Four months after the Senate approved a controversial bill requiring online merchants to start collecting sales tax, a pair of lawmakers have opened the debate in the House, but with one major change from the original legislation — no exemption for small businesses.
House Judiciary Committee Chairman Bob Goodlatte (R-Va.) and Rep. Spencer Bachus (R-Ala.), a subcommittee chairman, recently released an outline of principles for online sales tax legislation, citing input from taxpayers, trade groups and state and local governments. In it, they argue that lawmakers should take action to level the playing field for brick-and-mortar and Internet retailers.
“Americans across the country are affected by the issue of Internet sales tax whether they are consumers or business owners,” Goodlatte said in a statement, adding that the principles are meant to “provide a starting point for discussion in the House.”
Currently, states have the authority to collect online sales tax, but the onus is on the shoppers, not the sellers, to report the transactions. To date, there’s been little effort to force compliance, yielding what some say is an unfair advantage for online sellers, who can charge lower prices than their brick-and-mortar competitors.
In May, the Senate approved the Marketplace Fairness Act, which would shift the burden from online shoppers to online merchants, requiring retailers to collect the proper sales tax for the state in which each buyer resides. While the bill was being hammered out, critics, including Goodlatte, warned that the change would create an administrative nightmare for small merchants, who would suddenly have to navigate a labyrinth of sales tax rates from country’s roughly 9,600 state and local taxing jurisdictions.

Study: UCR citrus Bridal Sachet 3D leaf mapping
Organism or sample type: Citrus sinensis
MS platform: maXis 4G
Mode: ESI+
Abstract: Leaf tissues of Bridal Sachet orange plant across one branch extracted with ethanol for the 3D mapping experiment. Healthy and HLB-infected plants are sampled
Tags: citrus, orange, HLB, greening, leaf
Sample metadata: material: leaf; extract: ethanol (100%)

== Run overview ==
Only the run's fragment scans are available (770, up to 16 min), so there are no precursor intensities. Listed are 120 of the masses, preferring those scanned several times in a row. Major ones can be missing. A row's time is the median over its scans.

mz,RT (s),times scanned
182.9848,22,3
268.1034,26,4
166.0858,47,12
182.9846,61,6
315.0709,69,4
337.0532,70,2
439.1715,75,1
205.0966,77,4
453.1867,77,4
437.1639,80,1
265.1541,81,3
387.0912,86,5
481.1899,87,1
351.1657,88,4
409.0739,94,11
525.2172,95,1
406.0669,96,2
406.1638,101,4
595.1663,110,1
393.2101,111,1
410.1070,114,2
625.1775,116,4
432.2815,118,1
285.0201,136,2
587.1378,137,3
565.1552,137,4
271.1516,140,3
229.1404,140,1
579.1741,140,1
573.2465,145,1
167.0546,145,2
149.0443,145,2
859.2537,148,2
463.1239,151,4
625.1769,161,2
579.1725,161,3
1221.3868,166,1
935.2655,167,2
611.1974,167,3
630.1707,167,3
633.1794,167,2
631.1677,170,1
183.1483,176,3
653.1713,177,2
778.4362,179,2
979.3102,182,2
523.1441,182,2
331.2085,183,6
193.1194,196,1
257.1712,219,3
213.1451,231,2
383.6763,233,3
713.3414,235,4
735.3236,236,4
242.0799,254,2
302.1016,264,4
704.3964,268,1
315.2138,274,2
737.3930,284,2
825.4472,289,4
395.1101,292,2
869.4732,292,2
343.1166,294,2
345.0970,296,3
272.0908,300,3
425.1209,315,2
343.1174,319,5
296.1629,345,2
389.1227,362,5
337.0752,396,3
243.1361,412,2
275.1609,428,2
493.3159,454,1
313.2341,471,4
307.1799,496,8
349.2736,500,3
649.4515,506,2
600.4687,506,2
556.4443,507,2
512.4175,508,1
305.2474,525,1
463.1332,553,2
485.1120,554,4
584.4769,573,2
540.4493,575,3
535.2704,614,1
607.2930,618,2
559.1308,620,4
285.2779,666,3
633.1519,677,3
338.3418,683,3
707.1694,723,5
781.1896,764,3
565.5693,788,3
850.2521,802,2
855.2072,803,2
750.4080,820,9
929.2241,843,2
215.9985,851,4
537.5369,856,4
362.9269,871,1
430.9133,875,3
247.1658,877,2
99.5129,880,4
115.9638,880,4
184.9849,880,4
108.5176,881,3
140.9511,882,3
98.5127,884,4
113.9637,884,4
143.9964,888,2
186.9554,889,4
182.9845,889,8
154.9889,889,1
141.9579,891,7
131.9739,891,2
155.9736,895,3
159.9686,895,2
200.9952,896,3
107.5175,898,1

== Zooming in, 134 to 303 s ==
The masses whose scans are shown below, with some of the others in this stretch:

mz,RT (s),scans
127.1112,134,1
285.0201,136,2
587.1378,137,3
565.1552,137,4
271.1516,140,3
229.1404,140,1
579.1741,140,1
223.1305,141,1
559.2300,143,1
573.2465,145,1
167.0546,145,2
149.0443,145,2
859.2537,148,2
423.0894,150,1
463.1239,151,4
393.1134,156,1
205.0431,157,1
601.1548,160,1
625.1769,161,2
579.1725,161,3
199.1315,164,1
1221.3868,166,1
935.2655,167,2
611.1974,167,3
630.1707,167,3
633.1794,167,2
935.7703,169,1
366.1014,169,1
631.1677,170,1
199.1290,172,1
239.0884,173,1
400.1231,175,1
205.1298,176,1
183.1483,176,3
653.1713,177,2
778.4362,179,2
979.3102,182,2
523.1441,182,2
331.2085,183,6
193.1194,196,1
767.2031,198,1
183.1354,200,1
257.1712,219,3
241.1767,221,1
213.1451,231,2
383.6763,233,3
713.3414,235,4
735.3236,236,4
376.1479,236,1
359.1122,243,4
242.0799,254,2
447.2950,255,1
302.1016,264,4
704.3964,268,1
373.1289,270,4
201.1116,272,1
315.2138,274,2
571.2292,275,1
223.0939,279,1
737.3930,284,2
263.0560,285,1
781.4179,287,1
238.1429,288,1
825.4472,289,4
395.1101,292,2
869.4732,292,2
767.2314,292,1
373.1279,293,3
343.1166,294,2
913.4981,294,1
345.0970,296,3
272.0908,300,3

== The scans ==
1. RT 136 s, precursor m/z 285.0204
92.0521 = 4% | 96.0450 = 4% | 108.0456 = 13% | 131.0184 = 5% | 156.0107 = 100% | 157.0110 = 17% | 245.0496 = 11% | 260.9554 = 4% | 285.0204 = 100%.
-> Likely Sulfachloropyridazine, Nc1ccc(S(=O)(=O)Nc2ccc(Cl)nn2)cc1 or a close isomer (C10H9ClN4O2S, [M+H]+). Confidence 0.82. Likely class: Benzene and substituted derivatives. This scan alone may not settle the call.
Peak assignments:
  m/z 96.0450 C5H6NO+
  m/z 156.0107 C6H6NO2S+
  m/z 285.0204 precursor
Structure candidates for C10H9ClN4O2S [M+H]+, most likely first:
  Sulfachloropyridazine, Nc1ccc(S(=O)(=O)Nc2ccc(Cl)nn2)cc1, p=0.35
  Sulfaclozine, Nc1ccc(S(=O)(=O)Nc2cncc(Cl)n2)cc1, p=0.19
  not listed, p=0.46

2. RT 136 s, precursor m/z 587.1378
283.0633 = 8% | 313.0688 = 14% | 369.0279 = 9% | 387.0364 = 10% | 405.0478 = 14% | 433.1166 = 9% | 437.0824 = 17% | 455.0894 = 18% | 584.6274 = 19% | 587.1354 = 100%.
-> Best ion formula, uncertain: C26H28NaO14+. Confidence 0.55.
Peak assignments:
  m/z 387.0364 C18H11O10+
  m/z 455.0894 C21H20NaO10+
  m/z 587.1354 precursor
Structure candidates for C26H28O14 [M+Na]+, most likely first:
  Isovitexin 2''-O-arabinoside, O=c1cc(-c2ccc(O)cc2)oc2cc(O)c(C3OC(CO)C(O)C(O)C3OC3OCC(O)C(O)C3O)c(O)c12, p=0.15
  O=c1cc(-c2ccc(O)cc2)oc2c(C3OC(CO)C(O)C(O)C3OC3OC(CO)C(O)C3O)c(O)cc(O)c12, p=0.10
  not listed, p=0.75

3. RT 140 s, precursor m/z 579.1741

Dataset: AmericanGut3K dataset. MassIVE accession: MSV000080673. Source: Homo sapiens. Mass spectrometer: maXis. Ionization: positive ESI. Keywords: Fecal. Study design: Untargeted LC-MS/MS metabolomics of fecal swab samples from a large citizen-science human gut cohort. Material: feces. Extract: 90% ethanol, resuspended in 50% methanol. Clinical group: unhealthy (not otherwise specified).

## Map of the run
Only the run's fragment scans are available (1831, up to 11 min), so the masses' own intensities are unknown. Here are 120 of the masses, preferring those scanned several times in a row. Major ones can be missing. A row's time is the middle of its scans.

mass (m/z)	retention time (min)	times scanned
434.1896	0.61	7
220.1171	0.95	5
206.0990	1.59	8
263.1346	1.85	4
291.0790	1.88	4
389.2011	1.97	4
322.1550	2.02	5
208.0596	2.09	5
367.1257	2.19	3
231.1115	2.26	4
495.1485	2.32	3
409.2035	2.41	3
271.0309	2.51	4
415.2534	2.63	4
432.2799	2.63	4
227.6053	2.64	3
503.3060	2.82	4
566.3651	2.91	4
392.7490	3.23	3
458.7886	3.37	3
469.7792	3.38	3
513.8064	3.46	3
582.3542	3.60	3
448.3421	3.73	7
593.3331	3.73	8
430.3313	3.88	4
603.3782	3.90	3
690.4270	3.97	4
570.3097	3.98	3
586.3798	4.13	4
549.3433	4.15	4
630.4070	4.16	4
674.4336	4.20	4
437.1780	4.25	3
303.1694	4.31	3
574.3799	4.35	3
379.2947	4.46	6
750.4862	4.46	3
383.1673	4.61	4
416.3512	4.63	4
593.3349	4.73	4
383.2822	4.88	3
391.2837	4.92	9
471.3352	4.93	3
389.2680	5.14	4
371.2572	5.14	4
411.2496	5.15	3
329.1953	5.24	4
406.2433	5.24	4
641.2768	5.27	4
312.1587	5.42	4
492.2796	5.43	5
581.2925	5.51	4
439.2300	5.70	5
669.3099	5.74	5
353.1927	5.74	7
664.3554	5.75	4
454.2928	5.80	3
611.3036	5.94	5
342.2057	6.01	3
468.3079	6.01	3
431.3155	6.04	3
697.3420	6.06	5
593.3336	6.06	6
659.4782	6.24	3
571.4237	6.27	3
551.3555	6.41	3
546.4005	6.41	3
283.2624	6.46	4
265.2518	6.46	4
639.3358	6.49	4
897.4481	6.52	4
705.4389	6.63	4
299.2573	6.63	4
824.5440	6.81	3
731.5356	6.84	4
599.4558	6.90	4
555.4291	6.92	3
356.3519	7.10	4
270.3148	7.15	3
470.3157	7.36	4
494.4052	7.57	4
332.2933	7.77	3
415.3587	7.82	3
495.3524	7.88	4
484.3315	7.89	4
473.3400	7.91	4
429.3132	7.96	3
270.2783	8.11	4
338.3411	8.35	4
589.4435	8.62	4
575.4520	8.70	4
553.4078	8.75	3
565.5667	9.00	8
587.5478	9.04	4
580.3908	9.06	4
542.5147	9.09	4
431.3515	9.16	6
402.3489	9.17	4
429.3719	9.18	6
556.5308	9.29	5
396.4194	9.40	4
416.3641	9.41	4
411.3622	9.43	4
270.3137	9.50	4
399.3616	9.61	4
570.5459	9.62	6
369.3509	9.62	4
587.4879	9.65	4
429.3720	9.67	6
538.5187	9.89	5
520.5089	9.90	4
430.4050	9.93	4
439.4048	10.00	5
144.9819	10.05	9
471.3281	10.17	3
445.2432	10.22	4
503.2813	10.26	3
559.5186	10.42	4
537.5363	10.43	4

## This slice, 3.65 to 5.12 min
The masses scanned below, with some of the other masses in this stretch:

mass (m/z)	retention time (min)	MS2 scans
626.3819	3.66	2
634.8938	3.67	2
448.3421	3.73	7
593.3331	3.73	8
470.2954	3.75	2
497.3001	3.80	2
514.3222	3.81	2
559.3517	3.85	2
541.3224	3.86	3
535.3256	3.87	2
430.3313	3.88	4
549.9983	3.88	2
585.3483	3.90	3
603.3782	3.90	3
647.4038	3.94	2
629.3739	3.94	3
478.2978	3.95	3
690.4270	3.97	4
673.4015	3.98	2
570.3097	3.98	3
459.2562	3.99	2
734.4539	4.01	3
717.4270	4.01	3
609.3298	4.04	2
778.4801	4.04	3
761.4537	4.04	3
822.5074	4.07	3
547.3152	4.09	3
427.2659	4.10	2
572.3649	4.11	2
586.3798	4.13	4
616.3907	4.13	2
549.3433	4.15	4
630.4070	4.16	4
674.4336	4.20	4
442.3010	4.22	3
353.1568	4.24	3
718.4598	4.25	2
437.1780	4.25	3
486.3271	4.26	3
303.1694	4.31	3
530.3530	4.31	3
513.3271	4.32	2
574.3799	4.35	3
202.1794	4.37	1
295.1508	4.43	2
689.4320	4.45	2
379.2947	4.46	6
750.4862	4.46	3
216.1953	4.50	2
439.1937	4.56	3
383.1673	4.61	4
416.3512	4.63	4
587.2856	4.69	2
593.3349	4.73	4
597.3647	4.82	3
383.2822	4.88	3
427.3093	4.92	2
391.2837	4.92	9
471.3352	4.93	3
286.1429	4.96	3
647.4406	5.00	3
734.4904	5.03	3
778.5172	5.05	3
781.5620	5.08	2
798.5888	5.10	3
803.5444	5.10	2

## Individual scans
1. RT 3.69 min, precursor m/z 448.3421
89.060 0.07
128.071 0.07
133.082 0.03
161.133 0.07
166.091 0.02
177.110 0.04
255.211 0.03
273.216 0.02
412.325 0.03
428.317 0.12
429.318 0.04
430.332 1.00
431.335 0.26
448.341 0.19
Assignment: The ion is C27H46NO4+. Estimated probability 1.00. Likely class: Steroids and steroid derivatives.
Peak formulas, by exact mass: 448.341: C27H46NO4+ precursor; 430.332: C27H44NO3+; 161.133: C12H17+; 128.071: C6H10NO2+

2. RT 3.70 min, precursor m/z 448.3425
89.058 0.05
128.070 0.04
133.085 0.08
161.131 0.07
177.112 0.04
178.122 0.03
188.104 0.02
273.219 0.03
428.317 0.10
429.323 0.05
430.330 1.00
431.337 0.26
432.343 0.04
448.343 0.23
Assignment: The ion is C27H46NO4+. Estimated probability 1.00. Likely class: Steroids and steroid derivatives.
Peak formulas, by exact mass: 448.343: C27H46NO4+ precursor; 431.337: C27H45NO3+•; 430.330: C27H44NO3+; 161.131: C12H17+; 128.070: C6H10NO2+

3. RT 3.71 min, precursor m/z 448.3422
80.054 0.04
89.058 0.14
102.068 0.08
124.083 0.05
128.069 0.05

In response, senators added an exemption for online sellers that collect less than $1 million in annual revenue, aiming to shield small businesses from the added tax burden.
Small firms will not receive the same special treatment from legislation being offered by Goodlatte. In the outline, he argues that tax laws “should be so simple and compliance so inexpensive and reliable as to render a small business exemption unnecessary,” scrapping the small-business safeguard in the Senate bill.
One of the leading proponents of the exemption this summer seems to have changed its tune, too.
In a statement sent to The Washington Post, eBay executives said they are “very encouraged that the remote sales tax principles released today by Chairman Goodlatte address concerns that we have raised on behalf of our small business community.”
Earlier, the company’s primary lobbying effort on the Marketplace Fairness Act had been aimed at raising the small-business exemption limit from $1 million in revenue to $10 million.
Meanwhile, the concept of online sales tax remains very unpopular with Americans, with 57 percent saying they support a bill that would allow states to collect sales tax on Internet purchases, compared to 37 percent who oppose it, according to a Gallop poll — creating another major political hurdle as proponents work to drum up support from more lawmakers in the House.